Digital witnesses

WYSO Archives Digital Humanities Symposium updates storytelling

By Karen Ander Francis

Photo: WYSO Archives Fellow and Digital Humanities Symposium organizer Jocelyn Robinson finds wisdom in past voices; photo: Andy Snow

Storytelling is in our bones. Before we humans first picked up a chunk of charcoal and began to draw on cave walls, we told stories around a fire. Millennia later, itinerant bards wandered village to village carrying tales of other places and people. Today, storytelling has become a digital conceit for many—tweeting, Instagramming, Facebooking, blogging—we post the minutiae of our lives for all the world to see. It’s storytelling in the 21st century.

Recording first-person narratives as oral history is a time-honored way of preserving the past for the future. We cannot understand how we got here, or where we are headed, without a sense of the collective past.

October is American Archives Month, calling attention to a national effort, spearheaded by the Library of Congress to preserve at-risk materials, especially early radio broadcasts. Although the word “archives” may evoke images of stacks of dusty tomes with yellowing pages and fraying edges, contemporary preservation techniques transform that notion from dusty to digital.

To highlight these efforts and explore the role of digitalization the teaching of humanities, local public radio station WYSO will co-host a conference called, The Past Made Present: The 2016 WYSO Archives Digital Humanities Symposium Oct. 20–22. The event is a collaboration of several area colleges and universities.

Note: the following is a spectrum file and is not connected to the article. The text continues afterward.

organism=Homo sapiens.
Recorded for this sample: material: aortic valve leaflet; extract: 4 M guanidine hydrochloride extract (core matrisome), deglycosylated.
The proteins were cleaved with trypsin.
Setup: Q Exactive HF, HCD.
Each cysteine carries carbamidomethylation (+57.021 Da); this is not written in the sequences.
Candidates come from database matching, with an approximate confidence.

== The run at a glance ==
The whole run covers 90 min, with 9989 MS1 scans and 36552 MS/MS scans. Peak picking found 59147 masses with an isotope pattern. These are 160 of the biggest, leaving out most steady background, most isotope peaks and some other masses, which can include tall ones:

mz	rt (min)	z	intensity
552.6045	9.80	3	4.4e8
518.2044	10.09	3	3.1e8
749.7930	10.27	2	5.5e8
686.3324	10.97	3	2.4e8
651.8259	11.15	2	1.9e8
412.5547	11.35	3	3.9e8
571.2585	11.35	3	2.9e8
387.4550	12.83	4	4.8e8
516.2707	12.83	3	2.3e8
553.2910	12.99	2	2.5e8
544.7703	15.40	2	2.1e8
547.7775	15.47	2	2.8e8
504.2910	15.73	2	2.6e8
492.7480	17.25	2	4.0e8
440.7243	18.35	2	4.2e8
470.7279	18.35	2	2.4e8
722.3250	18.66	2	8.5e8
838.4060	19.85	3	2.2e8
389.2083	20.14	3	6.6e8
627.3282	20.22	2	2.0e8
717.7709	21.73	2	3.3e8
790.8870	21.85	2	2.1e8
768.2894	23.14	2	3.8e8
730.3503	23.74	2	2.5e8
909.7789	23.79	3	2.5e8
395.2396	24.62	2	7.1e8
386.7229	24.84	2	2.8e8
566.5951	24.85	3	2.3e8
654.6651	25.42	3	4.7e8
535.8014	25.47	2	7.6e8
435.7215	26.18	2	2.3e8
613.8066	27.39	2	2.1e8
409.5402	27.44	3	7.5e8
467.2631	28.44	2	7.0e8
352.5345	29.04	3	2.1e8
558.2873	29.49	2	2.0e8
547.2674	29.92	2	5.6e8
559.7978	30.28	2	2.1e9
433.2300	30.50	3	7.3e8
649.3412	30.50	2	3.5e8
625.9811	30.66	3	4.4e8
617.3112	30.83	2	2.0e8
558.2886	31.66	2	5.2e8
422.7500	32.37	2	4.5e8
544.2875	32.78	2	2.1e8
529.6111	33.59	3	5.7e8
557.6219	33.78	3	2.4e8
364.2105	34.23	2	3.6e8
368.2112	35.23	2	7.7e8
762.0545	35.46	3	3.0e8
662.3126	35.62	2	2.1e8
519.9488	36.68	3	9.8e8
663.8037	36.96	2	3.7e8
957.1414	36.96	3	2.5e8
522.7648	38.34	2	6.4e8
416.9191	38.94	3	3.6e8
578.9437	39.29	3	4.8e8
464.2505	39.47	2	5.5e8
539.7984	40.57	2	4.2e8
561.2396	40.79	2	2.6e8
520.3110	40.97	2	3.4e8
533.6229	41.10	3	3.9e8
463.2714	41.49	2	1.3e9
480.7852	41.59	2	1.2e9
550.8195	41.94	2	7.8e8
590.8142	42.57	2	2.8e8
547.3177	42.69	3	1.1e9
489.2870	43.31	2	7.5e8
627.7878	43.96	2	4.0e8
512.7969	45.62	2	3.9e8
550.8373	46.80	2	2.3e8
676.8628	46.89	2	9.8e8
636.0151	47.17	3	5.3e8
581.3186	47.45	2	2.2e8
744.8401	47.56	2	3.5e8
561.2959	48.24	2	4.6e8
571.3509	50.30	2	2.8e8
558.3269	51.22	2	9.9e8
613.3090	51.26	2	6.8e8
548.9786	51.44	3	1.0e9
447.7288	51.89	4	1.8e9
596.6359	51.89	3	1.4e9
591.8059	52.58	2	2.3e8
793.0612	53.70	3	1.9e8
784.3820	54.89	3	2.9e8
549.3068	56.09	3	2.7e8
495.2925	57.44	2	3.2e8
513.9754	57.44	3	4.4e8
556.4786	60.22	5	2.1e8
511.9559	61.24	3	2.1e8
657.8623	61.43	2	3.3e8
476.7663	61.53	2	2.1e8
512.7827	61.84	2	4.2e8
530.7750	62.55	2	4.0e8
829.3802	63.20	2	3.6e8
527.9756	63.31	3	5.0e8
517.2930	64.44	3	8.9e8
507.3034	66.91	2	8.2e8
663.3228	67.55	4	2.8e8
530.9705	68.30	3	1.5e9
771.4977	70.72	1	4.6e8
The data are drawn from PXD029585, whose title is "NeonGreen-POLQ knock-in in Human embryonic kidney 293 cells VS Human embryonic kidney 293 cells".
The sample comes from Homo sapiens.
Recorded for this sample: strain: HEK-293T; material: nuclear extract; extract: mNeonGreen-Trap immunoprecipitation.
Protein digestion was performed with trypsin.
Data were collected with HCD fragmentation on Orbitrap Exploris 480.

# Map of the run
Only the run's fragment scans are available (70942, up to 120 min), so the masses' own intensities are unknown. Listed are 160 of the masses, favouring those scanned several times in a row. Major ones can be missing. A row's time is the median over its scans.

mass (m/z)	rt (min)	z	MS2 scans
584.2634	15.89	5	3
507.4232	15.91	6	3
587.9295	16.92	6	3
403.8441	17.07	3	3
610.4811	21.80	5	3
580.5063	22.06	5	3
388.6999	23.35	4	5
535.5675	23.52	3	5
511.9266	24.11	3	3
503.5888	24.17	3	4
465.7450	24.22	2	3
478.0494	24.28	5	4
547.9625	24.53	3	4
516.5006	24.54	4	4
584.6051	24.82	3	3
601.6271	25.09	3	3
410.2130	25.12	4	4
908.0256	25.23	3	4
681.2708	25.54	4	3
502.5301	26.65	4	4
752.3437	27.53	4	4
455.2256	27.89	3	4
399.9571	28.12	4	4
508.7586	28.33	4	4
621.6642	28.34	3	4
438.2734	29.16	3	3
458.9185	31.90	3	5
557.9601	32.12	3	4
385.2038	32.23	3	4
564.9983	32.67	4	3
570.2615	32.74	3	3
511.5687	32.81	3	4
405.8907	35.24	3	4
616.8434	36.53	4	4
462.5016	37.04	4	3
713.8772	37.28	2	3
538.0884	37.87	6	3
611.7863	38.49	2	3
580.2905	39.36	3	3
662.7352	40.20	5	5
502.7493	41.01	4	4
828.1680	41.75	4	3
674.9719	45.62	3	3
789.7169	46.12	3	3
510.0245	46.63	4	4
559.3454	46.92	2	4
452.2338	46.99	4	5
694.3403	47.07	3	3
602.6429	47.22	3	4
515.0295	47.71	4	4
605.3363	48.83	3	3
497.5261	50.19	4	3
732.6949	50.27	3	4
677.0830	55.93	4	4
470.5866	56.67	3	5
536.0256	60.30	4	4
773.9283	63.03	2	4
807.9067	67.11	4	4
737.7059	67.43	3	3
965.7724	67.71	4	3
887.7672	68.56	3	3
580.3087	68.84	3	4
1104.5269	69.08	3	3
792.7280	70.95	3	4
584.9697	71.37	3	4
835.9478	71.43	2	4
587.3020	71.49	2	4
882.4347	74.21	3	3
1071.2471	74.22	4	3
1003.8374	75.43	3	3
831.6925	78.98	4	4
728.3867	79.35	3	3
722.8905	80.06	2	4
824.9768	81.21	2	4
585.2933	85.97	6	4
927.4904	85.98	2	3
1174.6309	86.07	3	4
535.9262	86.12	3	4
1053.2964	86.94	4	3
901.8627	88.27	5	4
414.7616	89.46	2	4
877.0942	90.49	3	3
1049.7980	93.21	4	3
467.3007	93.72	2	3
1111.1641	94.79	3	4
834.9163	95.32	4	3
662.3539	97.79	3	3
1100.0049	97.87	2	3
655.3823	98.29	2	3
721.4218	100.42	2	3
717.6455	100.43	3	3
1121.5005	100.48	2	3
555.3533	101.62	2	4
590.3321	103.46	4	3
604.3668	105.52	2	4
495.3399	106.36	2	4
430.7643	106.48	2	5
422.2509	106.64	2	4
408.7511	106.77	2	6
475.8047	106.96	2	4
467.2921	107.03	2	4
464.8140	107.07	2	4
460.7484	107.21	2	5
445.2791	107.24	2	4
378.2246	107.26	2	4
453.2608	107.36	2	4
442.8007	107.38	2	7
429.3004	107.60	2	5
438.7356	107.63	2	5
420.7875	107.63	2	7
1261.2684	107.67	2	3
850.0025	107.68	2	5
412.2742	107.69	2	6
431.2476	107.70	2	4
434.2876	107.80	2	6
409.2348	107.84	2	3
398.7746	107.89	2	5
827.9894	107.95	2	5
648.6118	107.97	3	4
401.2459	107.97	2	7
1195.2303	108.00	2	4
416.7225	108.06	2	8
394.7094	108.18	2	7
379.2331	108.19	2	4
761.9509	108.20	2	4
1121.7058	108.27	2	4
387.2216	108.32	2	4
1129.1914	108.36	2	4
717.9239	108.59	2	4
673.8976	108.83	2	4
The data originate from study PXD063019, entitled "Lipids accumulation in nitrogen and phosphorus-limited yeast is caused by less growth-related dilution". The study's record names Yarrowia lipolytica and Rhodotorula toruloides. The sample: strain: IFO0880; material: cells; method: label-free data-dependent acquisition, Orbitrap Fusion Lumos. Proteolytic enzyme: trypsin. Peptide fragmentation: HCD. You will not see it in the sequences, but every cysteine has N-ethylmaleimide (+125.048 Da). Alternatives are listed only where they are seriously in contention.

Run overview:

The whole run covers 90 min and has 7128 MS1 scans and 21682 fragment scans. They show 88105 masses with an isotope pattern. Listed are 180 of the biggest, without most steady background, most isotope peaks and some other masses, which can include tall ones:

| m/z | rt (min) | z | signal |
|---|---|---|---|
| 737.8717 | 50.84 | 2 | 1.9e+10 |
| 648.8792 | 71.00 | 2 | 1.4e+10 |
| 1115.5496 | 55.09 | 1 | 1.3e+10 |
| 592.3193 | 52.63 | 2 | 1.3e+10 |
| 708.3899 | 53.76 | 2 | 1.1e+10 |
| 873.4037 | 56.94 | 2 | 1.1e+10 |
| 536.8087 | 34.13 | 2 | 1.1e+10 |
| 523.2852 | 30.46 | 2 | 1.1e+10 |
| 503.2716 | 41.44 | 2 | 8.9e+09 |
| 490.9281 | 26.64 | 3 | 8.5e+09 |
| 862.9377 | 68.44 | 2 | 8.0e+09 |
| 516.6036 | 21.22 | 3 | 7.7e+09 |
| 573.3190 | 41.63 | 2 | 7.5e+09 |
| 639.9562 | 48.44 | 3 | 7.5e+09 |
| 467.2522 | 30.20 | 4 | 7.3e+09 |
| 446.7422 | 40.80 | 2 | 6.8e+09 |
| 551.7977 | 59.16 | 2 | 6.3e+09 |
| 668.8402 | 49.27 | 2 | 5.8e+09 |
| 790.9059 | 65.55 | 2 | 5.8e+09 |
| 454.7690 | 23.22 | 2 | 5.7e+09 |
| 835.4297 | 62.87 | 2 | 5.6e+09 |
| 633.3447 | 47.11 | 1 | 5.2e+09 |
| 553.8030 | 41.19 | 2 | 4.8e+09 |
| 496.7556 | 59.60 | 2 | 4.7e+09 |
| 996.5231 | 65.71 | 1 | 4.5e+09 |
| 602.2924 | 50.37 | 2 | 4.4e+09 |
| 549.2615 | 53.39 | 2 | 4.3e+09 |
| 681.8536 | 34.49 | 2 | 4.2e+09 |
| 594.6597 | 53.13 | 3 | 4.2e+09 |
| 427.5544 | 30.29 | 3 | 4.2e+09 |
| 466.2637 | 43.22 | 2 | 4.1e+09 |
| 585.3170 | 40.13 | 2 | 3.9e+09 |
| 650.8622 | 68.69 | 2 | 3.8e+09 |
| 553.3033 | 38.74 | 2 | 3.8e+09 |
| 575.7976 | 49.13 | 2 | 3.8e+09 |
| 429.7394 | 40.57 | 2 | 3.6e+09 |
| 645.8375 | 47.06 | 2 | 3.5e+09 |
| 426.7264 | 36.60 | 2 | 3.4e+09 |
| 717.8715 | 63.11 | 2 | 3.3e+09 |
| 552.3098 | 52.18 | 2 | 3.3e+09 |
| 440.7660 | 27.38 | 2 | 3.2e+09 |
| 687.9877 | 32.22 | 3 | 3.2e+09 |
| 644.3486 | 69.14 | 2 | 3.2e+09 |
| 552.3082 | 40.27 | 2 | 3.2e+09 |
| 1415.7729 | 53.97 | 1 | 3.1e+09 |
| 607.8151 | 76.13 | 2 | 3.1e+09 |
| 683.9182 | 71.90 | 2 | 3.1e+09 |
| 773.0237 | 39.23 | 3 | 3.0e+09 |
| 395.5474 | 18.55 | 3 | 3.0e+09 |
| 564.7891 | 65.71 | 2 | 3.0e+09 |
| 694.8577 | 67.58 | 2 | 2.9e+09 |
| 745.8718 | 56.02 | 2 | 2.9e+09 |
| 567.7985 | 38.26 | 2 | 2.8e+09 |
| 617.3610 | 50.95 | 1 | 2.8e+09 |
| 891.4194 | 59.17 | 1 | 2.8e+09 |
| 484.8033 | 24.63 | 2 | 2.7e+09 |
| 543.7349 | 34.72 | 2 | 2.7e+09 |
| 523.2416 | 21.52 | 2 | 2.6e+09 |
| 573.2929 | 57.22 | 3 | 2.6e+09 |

Allen Gevinson, Library of Congress project director for the American Archive of Public Broadcasting and special assistant to the chief of the National Audio-Visual Conservation Center at the Library of Congress, will join a host of presenters from institutions across the country in a wide range of workshops during the three-day event.

“We are approaching the 50th anniversaries for many significant events of the period, and practice of digital humanities allows us to reflect upon this controversial past and to contextualize our equally challenging present,” says Jocelyn Robinson, WYSO archivist fellow and organizer of the event. She was referring to a period from about 1965 to ’75 that witnessed great cultural shifts, some quite violent then and painful to remember now. In addition to the Vietnam War, there were the Civil Rights and Women’s Liberation movements in which people voiced their loud opposition and discontent in the street.

Keynote speakers Willa Seidenberg and William Short, Antioch alumni who are husband and wife, will open the conference on Thursday evening. They co-created the oral history/photo project, A Matter of Conscience: GI Resistance During the Vietnam War. Seidenberg is a journalism professor at the Annenberg School of Communication at University of Southern California and still works in radiocasting. Short fought in Vietnam—and was court-martialed and jailed in Vietnam twice for his resistance to the war. Examples from this project will be the subject of a gallery talk at the opening reception on Thursday evening.

Much of Short’s post-war work, in addition to Matter of Conscience, entailed six return trips to visit Vietnam. Seindenberg accompanied him on three to interview citizens and soldiers about their experiences in the war with the Americans. “They’re stories that people weren’t aware of at the time, and I thought it was important that Americans understand the other side a little better,” Short says.